In short, exceptional businesses are those that go beyond detecting and analyzing failures and attempting to experiment with the purpose of learning and innovating. It’s not that the managers of these organizations enjoy failure, but they recognize it as a necessary by-product of experimentation. These experiments or tests don’t have to be big-budget experiments; a small pilot, a trial of a new technique, or a simulation will often answer the questions.

Failure and Success

We always dream of success, but no one dreams of failure. But a change in this mindset is one of the most essential tools to transform failures into successes.

 

Failing doesn’t mean you haven’t worked hard; it simply means that you must take a new approach to achieve what you want.

 

Failures make you strong. Failure can bring you down, but it also helps you become a stronger person. If you read the stories of all the great personalities we admire, they all got where they are because of failure. If you’ve been defeated by failing, standing up and pushing more arduous is the best way to show that nothing can bring you down.

 

Failures give you a sense of direction. Failure creates a path for redirection. You get a sense of clarity on all the things you’ve been wrong about and how to take a better way to get where you want to be.

 

Failures teach us the value of things. Courage is one of the greatest lessons failures can teach us. While success could quickly get to our heads, failure keeps us humble with our feet on the ground. Failure teaches us to value all the right things in order to be successful.

 

Failures free us from fear. The fear of failure keeps us from exploring our options and stepping out of our comfort zones. Once it is accepted that one can be mistaken, there is nothing to fear. You stop being afraid of taking risks and finally get out of your comfort zone to make things happen.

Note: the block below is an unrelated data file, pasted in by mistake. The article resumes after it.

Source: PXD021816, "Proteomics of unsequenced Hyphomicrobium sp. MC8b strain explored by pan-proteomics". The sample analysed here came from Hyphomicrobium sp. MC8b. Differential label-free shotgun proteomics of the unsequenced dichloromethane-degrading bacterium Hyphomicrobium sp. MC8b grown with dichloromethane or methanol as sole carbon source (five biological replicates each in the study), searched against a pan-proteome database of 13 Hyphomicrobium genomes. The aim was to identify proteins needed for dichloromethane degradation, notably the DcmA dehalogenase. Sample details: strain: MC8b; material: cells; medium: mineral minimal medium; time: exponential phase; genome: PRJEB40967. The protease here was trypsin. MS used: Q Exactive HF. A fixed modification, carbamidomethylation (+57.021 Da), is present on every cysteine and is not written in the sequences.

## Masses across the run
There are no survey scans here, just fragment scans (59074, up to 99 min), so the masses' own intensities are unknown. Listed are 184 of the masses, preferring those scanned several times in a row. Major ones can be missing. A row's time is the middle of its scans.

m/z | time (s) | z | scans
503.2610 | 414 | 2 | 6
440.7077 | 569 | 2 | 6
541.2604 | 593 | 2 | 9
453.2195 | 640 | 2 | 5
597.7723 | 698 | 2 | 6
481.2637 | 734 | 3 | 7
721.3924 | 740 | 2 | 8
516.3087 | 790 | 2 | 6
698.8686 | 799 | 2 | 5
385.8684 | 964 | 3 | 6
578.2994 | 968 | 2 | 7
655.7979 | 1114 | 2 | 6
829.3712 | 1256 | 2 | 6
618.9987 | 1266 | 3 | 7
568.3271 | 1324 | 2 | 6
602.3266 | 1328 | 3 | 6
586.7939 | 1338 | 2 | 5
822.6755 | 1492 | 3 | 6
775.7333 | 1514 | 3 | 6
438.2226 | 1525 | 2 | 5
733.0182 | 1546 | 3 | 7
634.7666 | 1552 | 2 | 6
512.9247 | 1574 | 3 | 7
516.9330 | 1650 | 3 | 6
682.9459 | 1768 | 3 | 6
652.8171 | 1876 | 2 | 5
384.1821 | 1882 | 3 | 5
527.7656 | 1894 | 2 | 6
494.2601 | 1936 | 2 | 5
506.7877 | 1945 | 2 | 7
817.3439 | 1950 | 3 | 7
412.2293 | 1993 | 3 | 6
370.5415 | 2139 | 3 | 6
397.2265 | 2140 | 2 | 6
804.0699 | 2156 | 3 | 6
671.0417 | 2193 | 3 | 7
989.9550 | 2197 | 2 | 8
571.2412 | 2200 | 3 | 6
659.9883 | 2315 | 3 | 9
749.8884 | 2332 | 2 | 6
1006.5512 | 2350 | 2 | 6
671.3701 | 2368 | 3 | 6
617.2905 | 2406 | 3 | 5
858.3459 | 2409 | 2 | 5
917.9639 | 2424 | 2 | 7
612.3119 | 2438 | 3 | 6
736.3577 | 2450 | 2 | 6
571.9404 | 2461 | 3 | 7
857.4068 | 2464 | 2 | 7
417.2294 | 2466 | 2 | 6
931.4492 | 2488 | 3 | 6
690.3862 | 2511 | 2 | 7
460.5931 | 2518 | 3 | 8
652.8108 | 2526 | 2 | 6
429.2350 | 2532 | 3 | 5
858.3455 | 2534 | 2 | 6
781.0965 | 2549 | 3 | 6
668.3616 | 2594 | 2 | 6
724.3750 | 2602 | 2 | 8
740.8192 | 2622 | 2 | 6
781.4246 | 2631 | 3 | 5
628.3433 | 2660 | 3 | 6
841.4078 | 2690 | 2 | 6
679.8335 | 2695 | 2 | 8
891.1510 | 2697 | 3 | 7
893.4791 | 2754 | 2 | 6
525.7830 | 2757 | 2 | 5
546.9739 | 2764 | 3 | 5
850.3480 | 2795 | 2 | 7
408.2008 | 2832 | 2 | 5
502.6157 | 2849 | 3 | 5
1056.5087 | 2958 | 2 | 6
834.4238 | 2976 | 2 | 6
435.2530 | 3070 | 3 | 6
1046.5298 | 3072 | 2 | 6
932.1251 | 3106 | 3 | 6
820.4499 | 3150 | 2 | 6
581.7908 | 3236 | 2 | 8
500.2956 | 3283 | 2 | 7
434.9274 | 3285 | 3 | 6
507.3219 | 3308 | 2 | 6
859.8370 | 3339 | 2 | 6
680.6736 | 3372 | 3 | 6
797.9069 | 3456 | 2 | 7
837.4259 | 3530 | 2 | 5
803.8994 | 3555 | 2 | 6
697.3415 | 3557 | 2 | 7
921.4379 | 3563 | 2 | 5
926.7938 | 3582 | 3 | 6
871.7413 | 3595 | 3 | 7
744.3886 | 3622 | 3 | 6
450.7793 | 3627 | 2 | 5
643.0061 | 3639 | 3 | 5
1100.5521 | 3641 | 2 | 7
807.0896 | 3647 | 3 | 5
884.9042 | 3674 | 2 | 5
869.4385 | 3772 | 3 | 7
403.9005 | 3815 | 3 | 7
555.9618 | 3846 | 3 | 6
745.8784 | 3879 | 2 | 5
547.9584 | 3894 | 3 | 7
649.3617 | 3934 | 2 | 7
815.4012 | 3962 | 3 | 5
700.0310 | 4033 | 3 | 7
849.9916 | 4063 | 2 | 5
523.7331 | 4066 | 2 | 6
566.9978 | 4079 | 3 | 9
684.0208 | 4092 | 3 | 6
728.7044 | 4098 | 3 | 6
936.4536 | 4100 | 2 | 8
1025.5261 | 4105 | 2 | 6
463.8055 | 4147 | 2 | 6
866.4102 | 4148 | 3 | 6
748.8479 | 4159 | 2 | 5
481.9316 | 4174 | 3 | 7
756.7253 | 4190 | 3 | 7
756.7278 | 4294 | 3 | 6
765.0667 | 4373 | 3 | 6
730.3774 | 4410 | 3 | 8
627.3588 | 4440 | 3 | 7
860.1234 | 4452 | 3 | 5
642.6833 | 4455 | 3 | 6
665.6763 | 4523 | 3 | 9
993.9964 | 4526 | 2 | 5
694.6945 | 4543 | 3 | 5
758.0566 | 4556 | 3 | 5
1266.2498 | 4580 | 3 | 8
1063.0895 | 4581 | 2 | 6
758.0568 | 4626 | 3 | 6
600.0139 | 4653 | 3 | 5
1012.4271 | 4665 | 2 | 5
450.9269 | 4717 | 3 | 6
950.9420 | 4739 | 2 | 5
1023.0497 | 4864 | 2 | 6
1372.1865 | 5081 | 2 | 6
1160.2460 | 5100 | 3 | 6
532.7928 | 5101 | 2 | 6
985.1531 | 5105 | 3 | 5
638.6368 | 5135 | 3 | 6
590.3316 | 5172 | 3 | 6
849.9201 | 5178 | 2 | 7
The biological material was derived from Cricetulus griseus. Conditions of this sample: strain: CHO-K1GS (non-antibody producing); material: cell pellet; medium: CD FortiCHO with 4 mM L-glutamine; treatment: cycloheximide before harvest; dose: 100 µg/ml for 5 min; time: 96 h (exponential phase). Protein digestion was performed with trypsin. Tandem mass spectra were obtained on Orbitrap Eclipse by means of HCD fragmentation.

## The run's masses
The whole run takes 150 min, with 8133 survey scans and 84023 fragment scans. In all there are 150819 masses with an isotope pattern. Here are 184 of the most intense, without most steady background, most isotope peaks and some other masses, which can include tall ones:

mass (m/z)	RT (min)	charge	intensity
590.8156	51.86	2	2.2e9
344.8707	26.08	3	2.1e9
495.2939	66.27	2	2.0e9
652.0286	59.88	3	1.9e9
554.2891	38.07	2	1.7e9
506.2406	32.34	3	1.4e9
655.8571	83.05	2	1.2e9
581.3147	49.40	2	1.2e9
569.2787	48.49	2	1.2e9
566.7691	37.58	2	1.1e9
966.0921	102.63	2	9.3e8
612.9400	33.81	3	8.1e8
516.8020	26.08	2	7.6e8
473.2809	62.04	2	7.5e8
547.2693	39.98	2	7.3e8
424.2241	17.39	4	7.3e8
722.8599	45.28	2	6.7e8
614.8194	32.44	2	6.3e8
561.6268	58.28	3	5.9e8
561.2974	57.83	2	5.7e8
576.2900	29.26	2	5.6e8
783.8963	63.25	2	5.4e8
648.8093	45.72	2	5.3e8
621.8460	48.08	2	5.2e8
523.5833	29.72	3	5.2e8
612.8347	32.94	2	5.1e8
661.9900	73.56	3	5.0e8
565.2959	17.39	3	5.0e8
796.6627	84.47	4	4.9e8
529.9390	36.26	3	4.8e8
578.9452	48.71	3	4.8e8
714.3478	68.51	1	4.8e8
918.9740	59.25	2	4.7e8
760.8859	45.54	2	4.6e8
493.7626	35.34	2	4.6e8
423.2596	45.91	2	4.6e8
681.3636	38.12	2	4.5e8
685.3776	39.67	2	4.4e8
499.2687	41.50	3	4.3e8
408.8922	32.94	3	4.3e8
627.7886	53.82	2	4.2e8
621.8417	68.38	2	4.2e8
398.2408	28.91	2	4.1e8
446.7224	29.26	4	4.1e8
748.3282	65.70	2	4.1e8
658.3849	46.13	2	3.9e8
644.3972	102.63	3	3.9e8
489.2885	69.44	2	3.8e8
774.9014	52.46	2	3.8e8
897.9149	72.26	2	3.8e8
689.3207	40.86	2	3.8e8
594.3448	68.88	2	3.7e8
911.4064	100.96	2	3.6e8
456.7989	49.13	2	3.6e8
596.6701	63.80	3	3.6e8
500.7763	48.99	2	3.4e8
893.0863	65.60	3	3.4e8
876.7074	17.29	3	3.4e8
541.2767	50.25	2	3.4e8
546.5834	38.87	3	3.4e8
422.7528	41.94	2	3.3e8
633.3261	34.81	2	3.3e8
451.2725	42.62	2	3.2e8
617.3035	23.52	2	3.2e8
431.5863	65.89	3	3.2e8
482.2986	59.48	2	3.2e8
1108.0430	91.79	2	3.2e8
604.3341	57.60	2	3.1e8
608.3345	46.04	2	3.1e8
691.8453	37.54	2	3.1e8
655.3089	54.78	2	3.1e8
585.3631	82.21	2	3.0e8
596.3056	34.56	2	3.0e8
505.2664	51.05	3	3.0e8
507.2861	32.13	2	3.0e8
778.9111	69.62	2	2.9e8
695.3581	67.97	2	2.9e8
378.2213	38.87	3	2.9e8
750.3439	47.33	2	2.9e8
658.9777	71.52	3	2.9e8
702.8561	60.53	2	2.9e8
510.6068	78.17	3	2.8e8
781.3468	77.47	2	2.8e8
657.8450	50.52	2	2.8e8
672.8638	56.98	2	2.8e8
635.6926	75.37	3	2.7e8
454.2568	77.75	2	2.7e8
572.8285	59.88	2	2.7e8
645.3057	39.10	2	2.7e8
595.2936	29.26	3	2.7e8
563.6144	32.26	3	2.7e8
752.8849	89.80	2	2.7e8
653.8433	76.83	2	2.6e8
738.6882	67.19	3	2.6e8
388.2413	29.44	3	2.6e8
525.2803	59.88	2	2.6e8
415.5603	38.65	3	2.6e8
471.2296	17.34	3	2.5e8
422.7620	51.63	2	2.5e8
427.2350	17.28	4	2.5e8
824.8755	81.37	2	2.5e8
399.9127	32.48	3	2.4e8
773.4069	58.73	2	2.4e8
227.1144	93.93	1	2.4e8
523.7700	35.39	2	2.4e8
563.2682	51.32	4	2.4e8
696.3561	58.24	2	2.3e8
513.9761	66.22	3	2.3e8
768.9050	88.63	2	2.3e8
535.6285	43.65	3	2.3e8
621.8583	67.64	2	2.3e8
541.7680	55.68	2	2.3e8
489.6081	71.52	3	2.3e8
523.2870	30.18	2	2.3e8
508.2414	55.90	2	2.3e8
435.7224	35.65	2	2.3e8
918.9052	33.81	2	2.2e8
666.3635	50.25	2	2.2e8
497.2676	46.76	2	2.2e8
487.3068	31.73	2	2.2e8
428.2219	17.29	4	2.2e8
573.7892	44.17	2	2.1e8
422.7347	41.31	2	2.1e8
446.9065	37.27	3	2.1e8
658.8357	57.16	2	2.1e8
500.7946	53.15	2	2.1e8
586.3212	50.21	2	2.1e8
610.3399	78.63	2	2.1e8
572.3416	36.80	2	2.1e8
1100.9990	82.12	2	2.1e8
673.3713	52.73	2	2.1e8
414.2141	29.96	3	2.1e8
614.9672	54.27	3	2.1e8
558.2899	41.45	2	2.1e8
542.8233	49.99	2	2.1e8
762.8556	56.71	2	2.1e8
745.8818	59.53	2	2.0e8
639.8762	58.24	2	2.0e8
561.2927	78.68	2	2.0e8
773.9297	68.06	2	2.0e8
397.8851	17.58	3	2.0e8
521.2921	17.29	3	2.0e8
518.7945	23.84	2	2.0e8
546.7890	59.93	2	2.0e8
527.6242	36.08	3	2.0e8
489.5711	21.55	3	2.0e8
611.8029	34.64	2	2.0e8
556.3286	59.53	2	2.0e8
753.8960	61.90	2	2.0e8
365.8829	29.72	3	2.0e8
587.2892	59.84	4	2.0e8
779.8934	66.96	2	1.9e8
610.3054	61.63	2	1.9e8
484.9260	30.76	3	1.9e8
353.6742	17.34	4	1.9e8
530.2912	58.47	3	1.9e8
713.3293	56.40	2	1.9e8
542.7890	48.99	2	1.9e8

Failures are an opportunity. Instead of focusing on the negative things that come with failure, focusing our energy on the positive things teaches us to be resilient and face all obstacles. Achieving success after failure shows us our mental strength and capabilities.

 

Failures add experiences to us. Success is not everything, and it can come as a result of many failures. Understanding that life brings us all kinds of failures and successes gives us the maturity to understand what is going on around us and how it makes us grow.

The success of failure: if you’re not falling, you’re not skiing

James Victore is a designer and design teacher, who in his book Feck Perfuction makes a perfect analogy between failure and success, exemplified by learning to ski:

 

“Skiers want to ski; they don’t want to fall. Falling is a big part of the ski learning curve, but mounting frustration and snow down on your ski pants does not lead to progress. I quickly learned that if I wanted to actually teach people to ski, I had to first help them deal with their feelings of failure when they fell.“

 

“We hate to fail. It makes us feel like we’ve done something wrong. But by putting yourself in a position to fail – on the ski slope or in your business – you’ve done something very right.”

Accept failures as part of our lives and how they teach us to become more assertive on our way to success. The journey from failure to success is not easy, but it is worth all your efforts.

 

At DNAMIC, experimentation and creativity are an essential part of our daily tasks. Denying our community of having the initiative and making mistakes in the process is not part of our DNA. If we want to encourage innovation, the fact of being able to have errors and failures is an integral part of that growth in our personal development and as a company.

 

Everybody always shows proudly their successful case studies, but sometimes, looking at your failed studies can teach you a lot more, and to your clients about your resilience and grit to bring to the world innovative solutions.

 

Let’s celebrate our failures, while don’t stop creating.

Share content

Share on facebook
Facebook
Share on twitter
Twitter
Share on linkedin
LinkedIn
Contact a SpecialistWe guide, advice and support you on technology strategy, infrastructure and design.


Download DNAMIC Onepager


Talk to a member of our Sales TeamWe guide, advice and support you on technology strategy, infrastructure and design.


Download All Truck Case Study


Download Arena Edge Case Study


Download Giftit Case Study


Download Honeygrow Case Study